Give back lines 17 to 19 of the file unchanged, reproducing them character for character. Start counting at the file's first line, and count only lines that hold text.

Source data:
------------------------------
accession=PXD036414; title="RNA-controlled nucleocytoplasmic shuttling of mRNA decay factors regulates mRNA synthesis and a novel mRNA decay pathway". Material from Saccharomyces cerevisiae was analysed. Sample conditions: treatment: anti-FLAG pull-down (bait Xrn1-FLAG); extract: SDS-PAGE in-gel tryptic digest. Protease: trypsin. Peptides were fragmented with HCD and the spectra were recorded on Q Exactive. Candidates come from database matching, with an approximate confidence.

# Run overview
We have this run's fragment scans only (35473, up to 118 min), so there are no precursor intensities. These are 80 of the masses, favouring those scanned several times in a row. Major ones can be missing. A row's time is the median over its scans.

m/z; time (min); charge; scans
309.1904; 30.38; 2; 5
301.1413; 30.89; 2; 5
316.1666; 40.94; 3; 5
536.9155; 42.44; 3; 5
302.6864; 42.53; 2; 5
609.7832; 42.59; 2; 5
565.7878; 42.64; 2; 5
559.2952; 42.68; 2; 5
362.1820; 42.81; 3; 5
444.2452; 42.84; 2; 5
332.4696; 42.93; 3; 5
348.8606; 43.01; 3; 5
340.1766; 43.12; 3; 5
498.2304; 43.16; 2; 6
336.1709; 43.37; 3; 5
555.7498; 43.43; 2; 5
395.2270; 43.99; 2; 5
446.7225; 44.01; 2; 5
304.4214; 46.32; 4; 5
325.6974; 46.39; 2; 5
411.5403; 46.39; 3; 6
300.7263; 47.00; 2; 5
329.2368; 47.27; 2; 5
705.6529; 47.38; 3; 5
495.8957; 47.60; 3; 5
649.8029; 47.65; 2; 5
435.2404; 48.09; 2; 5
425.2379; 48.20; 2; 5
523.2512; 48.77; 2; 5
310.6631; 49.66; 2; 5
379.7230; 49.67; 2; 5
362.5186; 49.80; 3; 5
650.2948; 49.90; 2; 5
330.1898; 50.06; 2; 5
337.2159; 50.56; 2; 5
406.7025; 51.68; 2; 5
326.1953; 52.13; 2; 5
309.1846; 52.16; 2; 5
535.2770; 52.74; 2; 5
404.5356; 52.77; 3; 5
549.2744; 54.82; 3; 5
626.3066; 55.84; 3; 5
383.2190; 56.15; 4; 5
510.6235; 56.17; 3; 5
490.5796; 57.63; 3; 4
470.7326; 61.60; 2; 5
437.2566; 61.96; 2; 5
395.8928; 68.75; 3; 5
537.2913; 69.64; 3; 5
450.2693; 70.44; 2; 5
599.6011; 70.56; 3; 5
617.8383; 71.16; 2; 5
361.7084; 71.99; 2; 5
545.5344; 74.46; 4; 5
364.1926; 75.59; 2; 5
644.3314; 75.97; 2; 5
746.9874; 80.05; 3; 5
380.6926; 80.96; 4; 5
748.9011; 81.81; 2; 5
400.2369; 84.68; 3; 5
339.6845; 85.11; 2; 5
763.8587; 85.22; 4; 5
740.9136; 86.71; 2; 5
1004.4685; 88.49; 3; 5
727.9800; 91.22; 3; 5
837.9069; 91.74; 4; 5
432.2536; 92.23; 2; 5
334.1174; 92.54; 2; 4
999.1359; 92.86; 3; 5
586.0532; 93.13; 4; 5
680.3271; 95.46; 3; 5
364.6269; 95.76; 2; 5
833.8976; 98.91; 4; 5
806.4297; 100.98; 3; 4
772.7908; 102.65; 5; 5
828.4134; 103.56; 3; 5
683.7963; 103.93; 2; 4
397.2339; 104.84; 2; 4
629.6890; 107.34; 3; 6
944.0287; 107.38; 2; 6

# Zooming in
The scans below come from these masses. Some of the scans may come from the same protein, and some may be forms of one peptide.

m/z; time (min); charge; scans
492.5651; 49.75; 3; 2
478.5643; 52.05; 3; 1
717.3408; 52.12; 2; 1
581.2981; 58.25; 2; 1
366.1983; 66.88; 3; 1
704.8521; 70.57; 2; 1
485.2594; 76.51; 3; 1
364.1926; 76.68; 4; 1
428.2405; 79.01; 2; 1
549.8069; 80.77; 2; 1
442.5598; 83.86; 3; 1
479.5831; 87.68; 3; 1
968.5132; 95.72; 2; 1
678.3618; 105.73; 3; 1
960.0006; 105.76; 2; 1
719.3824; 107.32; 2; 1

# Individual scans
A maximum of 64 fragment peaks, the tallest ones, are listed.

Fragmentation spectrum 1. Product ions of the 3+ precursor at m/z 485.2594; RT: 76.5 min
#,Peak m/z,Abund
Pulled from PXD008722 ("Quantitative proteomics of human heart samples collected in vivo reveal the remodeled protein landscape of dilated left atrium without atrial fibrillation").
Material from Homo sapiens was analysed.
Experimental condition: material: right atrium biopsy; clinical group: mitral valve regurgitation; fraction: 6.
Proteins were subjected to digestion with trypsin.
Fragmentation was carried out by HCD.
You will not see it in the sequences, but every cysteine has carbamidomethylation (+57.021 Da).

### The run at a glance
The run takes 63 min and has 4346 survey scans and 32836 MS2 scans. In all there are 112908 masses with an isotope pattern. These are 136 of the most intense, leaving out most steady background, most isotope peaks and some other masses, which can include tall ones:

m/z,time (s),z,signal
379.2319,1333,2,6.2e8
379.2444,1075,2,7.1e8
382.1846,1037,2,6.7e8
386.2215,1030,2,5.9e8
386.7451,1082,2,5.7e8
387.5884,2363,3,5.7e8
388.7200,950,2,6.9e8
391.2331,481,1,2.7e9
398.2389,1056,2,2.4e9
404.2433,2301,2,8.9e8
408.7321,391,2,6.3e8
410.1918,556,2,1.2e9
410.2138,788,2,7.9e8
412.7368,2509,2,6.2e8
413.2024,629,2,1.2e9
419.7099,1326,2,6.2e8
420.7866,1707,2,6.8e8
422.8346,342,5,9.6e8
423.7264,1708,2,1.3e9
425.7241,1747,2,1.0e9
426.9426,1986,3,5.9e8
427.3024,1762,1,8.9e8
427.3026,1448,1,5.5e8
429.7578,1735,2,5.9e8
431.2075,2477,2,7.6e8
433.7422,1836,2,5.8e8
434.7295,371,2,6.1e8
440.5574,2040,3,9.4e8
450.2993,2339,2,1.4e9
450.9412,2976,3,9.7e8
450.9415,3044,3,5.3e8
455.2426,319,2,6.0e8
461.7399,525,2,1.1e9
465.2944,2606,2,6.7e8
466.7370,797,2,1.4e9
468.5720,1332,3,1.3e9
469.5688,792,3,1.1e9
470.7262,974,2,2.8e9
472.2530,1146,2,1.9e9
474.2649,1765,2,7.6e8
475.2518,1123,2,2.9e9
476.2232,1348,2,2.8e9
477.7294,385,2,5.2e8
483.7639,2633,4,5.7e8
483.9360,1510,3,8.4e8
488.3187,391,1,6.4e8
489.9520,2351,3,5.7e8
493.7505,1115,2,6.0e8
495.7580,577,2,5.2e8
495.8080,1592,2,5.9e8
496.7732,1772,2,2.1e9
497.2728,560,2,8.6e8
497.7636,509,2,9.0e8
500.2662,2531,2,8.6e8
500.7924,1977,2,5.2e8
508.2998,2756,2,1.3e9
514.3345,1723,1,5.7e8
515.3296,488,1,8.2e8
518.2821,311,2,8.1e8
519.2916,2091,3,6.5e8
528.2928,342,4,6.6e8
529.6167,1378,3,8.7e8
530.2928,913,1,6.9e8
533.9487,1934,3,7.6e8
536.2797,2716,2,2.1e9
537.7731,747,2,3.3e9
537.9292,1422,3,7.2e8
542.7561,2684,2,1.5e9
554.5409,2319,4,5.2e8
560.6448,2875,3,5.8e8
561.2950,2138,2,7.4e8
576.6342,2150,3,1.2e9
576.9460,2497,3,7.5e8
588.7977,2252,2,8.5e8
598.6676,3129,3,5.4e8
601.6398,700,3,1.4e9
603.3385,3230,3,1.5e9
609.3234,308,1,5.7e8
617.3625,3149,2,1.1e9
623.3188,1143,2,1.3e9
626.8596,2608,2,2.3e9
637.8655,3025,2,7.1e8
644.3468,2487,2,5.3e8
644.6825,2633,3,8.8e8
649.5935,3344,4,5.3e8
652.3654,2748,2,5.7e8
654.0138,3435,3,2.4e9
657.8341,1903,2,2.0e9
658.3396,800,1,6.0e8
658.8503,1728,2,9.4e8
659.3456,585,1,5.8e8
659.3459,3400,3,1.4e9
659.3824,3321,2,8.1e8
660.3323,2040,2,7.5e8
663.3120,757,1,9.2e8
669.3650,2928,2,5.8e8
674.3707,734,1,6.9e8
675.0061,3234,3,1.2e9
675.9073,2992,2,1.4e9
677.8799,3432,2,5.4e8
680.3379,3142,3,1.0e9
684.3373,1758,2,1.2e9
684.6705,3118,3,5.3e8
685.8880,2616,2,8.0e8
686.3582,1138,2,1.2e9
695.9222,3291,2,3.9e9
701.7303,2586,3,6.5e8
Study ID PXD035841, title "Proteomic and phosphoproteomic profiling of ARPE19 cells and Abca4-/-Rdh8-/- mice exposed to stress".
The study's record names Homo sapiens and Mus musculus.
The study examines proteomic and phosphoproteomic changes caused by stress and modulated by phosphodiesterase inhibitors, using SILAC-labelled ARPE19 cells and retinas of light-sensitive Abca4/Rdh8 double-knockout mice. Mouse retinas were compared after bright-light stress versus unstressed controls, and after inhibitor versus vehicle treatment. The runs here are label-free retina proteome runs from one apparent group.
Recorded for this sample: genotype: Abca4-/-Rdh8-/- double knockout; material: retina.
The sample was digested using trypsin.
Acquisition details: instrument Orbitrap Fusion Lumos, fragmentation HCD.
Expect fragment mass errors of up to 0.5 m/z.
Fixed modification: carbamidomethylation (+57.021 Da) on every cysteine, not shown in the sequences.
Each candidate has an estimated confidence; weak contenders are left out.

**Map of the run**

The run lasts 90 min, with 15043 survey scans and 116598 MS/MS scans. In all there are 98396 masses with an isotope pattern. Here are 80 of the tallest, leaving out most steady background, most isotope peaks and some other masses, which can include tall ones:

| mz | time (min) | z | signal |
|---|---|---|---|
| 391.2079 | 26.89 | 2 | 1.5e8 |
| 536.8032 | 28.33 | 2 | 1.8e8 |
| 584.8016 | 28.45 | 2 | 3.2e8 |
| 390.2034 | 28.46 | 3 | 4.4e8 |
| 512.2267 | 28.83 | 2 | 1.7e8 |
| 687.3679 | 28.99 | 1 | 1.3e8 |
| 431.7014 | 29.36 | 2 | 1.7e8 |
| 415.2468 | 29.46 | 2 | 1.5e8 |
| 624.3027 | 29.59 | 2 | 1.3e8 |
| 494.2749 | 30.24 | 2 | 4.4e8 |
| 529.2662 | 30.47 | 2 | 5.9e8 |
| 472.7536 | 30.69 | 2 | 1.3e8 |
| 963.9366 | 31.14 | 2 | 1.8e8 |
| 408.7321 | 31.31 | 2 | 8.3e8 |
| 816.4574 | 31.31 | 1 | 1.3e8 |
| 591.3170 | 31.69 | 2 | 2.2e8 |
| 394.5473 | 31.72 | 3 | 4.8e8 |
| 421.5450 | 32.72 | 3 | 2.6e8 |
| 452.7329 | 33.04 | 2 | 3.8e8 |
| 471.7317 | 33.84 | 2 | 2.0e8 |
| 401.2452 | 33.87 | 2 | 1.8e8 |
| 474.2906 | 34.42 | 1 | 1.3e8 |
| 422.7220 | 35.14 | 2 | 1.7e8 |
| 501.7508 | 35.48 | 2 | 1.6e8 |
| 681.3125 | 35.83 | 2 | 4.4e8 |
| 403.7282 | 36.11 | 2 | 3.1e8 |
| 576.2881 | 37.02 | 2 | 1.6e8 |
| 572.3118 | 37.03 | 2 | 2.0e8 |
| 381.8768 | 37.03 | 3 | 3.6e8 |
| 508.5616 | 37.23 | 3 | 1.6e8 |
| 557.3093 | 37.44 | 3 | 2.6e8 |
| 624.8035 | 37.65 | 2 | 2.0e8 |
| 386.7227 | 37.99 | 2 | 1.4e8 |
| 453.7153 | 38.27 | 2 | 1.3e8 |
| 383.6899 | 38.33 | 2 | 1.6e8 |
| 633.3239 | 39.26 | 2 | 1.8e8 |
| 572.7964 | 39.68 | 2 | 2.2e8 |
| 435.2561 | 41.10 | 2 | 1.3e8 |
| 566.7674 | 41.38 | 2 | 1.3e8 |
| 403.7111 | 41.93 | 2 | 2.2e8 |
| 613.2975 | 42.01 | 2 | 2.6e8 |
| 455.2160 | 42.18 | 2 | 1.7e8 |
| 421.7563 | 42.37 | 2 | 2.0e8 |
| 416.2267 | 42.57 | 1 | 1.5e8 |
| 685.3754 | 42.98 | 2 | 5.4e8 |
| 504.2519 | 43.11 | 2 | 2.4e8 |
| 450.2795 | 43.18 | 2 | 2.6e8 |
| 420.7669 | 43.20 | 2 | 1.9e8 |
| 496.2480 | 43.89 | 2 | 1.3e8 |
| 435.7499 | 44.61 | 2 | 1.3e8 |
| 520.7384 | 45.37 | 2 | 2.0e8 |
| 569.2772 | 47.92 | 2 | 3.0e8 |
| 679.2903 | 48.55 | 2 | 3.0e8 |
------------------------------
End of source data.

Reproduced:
340.1766; 43.12; 3; 5
498.2304; 43.16; 2; 6
336.1709; 43.37; 3; 5